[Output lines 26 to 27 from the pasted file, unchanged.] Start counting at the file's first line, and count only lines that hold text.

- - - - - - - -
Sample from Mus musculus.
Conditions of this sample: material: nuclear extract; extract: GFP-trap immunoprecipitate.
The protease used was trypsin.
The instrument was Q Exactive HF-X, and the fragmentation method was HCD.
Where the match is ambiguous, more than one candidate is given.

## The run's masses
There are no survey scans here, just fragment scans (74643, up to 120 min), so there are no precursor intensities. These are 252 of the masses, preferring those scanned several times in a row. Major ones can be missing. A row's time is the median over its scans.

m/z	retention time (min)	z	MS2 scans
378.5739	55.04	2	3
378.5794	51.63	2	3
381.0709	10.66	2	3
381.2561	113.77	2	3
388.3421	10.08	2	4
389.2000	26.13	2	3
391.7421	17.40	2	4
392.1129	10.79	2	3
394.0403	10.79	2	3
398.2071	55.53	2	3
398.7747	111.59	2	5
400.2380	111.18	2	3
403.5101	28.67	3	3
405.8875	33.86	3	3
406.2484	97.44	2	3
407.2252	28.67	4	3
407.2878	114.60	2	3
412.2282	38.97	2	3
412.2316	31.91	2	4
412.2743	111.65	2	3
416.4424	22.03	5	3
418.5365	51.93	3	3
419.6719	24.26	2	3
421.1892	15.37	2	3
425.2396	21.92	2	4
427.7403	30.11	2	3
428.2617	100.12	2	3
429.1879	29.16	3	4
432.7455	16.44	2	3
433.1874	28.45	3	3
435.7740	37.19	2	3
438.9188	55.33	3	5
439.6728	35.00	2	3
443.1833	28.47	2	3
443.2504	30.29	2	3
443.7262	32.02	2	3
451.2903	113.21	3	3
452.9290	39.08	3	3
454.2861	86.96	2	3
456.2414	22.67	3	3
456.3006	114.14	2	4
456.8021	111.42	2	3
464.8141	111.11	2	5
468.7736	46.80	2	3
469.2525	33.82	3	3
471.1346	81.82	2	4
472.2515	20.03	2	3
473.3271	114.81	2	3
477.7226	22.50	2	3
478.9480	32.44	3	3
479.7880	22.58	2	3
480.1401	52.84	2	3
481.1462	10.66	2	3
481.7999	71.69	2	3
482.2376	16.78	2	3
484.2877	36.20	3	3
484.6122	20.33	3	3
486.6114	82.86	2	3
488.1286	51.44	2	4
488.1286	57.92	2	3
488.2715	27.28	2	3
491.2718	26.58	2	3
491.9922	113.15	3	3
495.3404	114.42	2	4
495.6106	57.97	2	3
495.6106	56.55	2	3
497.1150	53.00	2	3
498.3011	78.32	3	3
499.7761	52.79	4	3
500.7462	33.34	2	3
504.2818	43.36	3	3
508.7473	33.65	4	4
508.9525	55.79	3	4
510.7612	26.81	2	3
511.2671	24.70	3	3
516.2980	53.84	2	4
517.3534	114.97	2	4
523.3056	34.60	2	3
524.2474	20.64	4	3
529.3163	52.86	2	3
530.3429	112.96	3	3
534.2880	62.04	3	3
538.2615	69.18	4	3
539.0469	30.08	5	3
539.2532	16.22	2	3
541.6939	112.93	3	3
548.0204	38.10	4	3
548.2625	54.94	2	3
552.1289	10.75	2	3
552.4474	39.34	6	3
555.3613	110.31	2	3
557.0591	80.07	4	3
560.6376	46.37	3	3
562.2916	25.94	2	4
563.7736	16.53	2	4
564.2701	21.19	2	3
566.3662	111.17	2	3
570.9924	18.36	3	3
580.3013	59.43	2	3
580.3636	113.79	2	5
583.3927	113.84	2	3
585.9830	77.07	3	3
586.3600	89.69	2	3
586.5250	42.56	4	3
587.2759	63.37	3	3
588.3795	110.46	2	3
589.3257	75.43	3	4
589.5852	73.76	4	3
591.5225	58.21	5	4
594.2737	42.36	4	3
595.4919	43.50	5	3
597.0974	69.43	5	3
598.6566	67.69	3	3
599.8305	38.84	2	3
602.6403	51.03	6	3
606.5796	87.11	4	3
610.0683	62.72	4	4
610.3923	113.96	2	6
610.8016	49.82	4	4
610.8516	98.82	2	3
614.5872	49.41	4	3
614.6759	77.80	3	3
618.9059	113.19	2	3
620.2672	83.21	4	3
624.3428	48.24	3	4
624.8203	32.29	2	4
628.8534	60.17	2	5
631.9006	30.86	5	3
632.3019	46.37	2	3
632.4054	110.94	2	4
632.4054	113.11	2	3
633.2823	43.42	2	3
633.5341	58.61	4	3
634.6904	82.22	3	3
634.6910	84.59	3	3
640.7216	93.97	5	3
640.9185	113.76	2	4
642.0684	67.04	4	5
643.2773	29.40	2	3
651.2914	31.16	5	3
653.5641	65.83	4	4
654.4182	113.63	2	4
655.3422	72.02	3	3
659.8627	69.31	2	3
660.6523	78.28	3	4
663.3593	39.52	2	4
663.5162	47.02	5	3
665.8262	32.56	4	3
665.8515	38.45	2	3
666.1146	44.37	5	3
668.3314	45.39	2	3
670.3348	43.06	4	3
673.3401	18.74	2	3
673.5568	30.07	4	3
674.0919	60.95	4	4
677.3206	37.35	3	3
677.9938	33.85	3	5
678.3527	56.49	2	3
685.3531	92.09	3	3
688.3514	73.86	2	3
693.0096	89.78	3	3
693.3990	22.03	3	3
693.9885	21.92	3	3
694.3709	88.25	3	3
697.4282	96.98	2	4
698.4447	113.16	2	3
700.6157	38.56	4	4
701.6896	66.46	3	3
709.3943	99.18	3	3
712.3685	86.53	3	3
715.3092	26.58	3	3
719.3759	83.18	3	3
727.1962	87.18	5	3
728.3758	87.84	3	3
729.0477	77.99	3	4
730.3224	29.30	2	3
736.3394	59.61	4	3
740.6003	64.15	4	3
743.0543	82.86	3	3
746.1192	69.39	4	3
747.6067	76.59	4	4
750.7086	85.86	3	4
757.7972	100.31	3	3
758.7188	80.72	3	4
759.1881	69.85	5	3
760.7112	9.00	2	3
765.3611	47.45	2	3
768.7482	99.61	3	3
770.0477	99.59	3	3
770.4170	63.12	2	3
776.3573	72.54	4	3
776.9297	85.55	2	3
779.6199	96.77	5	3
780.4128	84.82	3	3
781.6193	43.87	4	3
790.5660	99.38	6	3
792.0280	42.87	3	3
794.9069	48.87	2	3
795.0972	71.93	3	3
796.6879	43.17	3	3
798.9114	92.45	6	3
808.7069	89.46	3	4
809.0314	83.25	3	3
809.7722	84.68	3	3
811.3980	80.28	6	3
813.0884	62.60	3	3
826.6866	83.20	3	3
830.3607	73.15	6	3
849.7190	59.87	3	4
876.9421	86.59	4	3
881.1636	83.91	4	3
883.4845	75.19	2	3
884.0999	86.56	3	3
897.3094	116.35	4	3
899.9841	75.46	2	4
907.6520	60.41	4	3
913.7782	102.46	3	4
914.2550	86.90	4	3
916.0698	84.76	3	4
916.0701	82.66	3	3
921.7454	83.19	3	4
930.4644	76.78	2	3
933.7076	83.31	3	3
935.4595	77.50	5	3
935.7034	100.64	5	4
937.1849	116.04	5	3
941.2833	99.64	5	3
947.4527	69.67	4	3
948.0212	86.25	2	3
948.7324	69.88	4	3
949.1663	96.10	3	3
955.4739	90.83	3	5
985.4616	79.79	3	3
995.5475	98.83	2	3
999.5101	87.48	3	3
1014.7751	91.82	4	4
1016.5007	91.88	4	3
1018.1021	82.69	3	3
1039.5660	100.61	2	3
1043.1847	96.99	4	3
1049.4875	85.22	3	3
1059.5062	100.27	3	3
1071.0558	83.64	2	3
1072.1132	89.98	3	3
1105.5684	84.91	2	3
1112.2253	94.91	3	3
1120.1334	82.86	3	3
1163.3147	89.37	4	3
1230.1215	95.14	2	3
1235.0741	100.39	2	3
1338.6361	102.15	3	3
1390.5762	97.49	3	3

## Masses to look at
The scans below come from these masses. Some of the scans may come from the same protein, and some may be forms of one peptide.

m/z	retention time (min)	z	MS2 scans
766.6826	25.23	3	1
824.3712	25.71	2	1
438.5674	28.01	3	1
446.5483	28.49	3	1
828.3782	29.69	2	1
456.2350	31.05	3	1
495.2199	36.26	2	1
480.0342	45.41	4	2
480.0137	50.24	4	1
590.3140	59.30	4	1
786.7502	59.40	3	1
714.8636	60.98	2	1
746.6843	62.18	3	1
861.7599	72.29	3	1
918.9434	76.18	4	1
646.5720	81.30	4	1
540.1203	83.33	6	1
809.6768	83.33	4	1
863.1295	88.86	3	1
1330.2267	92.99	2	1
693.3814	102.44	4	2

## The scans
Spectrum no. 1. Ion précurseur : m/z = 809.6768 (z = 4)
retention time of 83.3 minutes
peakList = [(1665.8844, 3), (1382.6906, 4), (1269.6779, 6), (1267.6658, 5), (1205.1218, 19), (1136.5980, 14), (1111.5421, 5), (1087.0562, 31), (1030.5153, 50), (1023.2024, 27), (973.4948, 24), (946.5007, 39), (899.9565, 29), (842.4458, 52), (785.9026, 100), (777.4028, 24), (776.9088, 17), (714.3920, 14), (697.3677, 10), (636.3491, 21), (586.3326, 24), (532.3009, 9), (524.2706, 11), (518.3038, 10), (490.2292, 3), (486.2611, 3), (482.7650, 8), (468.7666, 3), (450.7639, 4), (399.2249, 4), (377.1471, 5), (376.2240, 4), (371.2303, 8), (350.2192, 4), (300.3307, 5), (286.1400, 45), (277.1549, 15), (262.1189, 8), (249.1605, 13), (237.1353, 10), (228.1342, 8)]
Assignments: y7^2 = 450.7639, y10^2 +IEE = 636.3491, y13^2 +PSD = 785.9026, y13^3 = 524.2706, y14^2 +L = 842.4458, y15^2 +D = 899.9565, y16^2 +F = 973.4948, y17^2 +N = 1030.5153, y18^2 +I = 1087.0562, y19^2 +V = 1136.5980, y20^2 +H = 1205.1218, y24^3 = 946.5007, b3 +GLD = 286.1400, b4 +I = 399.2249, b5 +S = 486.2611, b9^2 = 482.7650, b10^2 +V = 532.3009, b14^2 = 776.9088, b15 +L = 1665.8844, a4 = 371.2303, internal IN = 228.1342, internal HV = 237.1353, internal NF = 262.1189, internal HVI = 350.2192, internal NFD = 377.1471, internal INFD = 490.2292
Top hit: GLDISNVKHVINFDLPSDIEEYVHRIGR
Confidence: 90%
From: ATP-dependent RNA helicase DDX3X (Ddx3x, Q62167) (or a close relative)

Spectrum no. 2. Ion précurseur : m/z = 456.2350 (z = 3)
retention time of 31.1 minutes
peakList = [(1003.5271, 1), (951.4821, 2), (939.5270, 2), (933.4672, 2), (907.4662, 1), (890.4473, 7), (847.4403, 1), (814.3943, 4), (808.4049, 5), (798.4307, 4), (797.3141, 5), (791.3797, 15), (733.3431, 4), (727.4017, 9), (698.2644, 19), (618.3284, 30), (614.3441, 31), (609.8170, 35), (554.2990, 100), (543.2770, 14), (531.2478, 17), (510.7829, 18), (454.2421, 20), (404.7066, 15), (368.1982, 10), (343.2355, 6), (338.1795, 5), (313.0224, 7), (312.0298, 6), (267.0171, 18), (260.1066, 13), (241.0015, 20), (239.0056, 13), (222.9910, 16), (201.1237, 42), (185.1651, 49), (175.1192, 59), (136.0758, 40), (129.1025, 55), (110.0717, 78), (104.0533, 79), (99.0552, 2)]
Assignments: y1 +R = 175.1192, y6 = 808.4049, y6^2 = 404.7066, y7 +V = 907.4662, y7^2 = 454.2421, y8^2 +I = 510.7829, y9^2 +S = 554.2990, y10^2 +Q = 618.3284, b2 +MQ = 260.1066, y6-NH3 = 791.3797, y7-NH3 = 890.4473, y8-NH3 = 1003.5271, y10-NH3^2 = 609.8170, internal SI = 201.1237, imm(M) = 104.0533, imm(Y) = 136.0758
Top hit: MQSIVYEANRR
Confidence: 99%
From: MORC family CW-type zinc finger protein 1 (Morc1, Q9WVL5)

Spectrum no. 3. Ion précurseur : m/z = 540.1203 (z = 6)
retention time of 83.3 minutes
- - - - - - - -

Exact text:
412.2282	38.97	2	3
412.2316	31.91	2	4